Cholera Claiming Lives in Upper Nile State, South Sudan

Nick Owen/MSF

Communities and displaced populations living in congested camps with poor hygiene and sanitation are at high risk of contracting cholera in South Sudan. Since the beginning of July this year, Doctors Without Borders/Médecins Sans Frontières (MSF) teams in Upper Nile State have treated more than 904 patients for cholera. The teams have set up two cholera treatment centersin Malakal and Wau Shillukwhere they are treating cholera patients from affected areas. 

“Cholera is a treatable disease that can be fatal if not diagnosed and treated promptly. It causes severe dehydration that can lead to death in a matter of hours,” says Llanos Ortiz, MSF’s medical emergency manager for South Sudan.

Only three weeks into the MSF intervention, 19 people have lost their lives to cholera, making the situation a humanitarian concern that needs rapid response to contain. The vulnerability of populations in these areas has been exacerbated by the conflict that started in December last year, which has forced people to move into crowded internally displaced persons (IDP) camps and protection of civilians (PoC) camps with poor living conditions favorable for the spread of the disease.

Lack of clean and safe drinking water is a common problem in the area. In Wau Shilluk, an area with an estimated population of 50,000 people, IDPs have been forced to use unprotected surface water and most people have turned to open defecation, given the extremely low number of latrines. The ongoing heavy rains wash the feces into drinking water sources, thus completing the oral-fecal transmission and allowing communicable diseases like cholera to spread. Aid agencies in the area are working to ensure that more latrines are constructed and sanitation standards maintained to help improve the population’s ability to break this oral-fecal transmission.

Since conflict broke out in South Sudan on December 15, 2013, different areas of Upper Nile including Malakal, the state capital, have faced violent attacks. Civilians are paying the price of these attacks and of the violence in general. Continual insecurity in the state is barring people from seeking medical help in good time as they are living in fear. It is imperative therefore that all parties involved in the conflict ensure that security is restored and people feel safe to access health care.

The prevalent food insecurity situation in Upper Nile and resultant malnutrition makes the population even more susceptible to infectious diseases such as cholera since their immunities are weak and they can easily succumb to death. To date, MSF teams have admitted more than 3,195 people, mostly children, to its therapeutic feeding programs in Malakal, Wau Shilluk, Kodok, and Lul in Upper Nile State. The ongoing rainy season makes it impossible for the population to plow their lands and means that malaria and other diseases characteristic of the season are to be expected in the near future.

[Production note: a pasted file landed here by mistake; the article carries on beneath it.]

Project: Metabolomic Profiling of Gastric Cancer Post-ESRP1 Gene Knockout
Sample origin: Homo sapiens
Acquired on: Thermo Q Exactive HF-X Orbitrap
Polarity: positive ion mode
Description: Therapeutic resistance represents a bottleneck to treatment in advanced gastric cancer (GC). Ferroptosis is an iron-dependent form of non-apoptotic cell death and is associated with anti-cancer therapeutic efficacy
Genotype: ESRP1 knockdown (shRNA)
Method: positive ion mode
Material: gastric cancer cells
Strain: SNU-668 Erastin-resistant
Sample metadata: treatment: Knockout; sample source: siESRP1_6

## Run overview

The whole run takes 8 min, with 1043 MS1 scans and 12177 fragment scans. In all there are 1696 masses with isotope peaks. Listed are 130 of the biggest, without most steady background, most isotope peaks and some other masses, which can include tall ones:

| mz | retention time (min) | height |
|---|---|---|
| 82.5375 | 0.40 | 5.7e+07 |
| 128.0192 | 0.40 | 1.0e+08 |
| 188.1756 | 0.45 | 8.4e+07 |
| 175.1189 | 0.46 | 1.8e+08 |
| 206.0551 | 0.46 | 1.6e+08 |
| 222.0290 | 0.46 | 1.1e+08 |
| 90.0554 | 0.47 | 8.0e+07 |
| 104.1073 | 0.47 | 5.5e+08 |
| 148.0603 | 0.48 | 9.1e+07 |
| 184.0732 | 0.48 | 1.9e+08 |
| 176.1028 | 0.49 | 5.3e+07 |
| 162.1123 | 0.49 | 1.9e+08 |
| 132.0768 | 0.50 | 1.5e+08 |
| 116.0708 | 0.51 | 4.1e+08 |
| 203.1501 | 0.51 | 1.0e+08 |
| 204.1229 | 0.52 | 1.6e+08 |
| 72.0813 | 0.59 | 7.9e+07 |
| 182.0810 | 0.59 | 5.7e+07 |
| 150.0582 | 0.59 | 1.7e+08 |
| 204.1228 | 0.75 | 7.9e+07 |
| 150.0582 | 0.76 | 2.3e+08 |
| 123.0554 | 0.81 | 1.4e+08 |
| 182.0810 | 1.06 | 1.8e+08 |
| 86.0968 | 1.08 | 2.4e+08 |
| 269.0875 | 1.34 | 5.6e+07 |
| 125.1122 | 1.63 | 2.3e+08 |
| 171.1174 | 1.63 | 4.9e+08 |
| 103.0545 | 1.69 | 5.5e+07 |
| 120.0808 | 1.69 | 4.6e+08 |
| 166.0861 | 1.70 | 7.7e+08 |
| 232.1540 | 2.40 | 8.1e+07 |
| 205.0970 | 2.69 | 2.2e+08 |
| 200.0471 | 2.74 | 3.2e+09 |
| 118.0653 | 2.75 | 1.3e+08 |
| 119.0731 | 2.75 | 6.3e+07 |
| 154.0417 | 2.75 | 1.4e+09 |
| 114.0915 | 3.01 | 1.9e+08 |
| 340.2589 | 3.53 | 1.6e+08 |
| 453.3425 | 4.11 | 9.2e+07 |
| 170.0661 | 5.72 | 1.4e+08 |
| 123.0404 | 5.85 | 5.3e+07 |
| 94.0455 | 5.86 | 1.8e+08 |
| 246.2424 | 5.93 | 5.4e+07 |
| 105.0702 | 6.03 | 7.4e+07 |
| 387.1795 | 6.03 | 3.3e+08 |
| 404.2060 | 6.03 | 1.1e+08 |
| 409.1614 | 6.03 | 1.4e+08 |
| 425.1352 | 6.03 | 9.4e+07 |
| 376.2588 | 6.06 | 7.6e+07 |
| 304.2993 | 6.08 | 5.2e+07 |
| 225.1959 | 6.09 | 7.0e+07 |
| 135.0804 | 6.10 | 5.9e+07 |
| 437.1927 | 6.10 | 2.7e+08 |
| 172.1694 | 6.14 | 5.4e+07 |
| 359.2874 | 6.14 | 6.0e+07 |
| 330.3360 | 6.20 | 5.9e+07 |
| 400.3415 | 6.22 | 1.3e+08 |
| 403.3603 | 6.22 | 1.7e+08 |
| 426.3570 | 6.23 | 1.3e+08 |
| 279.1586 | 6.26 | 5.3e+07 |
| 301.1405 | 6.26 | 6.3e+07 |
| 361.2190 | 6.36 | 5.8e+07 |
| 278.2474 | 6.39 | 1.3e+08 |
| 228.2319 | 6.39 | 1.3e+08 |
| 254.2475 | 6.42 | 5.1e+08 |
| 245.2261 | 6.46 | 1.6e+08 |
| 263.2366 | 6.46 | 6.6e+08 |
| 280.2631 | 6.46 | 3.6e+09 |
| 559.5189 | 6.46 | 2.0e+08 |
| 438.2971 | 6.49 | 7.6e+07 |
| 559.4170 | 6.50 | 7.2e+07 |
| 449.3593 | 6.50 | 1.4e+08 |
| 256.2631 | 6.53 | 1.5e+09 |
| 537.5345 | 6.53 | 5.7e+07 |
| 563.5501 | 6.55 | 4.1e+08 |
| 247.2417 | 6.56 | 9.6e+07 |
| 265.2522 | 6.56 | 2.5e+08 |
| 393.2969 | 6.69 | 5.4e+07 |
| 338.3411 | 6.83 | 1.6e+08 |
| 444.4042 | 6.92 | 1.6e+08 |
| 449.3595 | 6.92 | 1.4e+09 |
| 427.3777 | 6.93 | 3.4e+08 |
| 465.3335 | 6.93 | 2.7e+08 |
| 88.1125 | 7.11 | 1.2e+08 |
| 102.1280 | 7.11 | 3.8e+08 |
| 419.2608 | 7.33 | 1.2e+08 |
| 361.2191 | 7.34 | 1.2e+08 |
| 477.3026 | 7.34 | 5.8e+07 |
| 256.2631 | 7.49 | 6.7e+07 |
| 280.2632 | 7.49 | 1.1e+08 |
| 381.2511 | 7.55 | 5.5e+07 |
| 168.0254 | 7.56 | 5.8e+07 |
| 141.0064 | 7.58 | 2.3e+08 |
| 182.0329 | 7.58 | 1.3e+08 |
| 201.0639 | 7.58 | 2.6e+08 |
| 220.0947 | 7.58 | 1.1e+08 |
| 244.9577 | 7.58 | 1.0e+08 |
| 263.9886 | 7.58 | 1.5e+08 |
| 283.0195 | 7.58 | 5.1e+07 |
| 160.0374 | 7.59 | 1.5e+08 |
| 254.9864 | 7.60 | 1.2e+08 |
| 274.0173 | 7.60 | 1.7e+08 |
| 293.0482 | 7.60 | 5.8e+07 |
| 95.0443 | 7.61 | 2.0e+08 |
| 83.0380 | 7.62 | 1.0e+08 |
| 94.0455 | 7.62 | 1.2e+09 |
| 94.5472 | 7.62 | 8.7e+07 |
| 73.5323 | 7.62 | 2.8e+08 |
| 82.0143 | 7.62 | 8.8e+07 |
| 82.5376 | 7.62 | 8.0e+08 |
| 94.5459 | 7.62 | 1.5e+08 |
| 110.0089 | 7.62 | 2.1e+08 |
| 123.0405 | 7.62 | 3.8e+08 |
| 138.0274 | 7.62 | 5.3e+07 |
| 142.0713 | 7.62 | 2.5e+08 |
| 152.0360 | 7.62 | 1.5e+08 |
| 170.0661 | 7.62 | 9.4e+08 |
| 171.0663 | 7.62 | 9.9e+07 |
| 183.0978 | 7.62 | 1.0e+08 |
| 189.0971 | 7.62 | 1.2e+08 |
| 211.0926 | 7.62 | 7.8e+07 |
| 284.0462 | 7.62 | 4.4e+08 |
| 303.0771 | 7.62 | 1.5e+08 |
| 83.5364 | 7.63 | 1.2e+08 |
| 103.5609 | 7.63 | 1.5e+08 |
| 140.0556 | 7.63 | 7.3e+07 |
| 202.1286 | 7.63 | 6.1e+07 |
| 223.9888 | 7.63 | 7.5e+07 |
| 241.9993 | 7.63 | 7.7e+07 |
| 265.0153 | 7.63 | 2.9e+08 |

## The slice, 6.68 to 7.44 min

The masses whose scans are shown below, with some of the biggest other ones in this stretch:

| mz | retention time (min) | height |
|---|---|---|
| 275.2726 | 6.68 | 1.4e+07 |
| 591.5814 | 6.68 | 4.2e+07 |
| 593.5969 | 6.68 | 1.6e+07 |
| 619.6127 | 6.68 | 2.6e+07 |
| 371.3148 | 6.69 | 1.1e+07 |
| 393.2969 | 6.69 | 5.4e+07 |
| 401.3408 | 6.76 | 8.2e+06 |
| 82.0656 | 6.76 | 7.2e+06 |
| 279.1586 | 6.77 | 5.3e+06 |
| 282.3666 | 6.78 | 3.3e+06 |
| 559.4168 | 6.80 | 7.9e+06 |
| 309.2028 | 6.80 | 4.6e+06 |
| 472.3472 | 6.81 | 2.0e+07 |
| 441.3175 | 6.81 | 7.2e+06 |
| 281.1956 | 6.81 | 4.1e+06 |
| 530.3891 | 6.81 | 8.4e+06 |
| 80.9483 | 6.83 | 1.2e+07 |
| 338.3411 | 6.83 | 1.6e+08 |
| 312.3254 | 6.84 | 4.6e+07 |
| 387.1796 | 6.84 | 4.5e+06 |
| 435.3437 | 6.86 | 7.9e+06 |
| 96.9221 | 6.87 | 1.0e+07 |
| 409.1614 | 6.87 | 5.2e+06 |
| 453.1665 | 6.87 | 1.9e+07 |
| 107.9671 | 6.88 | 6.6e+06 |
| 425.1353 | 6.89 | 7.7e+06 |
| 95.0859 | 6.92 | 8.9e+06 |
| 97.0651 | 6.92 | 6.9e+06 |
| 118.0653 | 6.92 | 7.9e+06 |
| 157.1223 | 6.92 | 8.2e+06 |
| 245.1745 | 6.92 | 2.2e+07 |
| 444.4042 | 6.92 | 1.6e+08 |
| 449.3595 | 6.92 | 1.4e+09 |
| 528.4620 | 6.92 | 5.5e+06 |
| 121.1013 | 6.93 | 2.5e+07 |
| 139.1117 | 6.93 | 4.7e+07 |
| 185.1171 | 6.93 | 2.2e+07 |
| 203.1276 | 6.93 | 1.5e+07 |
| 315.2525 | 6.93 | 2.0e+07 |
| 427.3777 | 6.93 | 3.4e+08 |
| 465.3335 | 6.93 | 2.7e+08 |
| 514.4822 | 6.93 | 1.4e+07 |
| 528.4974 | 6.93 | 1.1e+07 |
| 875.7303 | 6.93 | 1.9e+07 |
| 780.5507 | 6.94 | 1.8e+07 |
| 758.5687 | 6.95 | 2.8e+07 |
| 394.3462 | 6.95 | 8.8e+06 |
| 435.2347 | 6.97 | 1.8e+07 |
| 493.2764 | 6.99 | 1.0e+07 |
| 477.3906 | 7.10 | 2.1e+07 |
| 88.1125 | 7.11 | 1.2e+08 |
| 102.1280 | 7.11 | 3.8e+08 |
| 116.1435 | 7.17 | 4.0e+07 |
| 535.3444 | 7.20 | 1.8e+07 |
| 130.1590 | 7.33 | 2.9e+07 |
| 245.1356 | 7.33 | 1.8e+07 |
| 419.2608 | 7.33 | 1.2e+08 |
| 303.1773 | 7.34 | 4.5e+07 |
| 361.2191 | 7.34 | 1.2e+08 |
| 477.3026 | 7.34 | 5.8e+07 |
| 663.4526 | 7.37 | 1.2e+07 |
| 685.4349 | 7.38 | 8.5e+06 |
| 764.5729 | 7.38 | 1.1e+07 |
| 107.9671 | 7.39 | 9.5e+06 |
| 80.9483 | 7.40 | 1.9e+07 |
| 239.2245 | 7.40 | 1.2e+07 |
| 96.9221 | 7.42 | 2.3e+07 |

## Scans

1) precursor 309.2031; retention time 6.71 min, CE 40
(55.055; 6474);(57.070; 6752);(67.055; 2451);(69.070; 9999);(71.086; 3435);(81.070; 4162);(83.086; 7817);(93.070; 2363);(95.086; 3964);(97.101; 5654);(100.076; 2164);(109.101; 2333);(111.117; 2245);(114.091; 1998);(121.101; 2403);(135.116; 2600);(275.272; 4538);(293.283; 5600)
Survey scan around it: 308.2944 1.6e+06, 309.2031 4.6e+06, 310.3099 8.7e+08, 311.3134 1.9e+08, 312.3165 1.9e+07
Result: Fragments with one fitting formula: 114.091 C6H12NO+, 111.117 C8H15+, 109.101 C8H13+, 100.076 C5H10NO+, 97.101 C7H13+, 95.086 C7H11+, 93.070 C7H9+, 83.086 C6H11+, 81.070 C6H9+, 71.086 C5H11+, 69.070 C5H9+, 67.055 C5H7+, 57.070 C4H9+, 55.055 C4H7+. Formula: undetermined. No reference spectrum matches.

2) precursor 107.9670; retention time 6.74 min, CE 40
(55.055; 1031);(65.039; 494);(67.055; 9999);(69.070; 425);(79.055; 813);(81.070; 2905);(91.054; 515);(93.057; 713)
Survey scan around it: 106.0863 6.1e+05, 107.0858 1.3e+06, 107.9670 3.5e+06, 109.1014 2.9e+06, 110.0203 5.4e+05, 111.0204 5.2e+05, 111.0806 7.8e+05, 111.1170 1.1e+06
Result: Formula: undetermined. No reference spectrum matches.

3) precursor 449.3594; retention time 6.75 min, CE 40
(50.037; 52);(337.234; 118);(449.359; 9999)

The upsurge of cholera cases and the need to prevent further spread of the disease has prompted MSF to mobilize its teams from different parts of South Sudan and projects around the world to Upper Nile to help respond to this outbreak. Together with community health workers affiliated with the Ministry of Health and other organizations present in Upper Nile, MSF is creating awareness on the causes, spread, and prevention of the disease. However, with an already precarious health situation and a vulnerable population, there is still need for more medical personnel on the ground to ensure better preparedness in tackling such outbreaks to ensure that they are contained and spread of the disease is curbed.

Since April this year, a total number of 4,765 cases of cholera have been reported in South Sudan. One hundred and nine people have died of the disease, 19 of them from Upper Nile State. MSF has set up cholera treatment centers in different parts of South Sudan, including Torit and Juba. The organization is also supporting the Juba teaching hospital with water and sanitation activities.

Kiden Margaret, 31, is the mother of two-year-old John Mukaya. "When I arrived this morning, we were directed to the observation room to register. My son was very weak, now we are here and he is put on drip and given oral rehydration solutions. I hope my son will get better." Since the South Sudanese Ministry of Health declared a cholera outbreak in Juba, the countryÕs capital, on 15 May 2014, more than 1,306 patients have been treated for the disease, and 29 people have died as at 05 June 2014. MSF has set up a CTC in the district of Gudele 2, and two smaller CTCs in the two IDP camps in UN bases. There are several MSF Oral Rehydration points close to the affected areas of Juba, and support id provided to the MoH in the Juba Teaching Hospital.
Nick Owen/MSF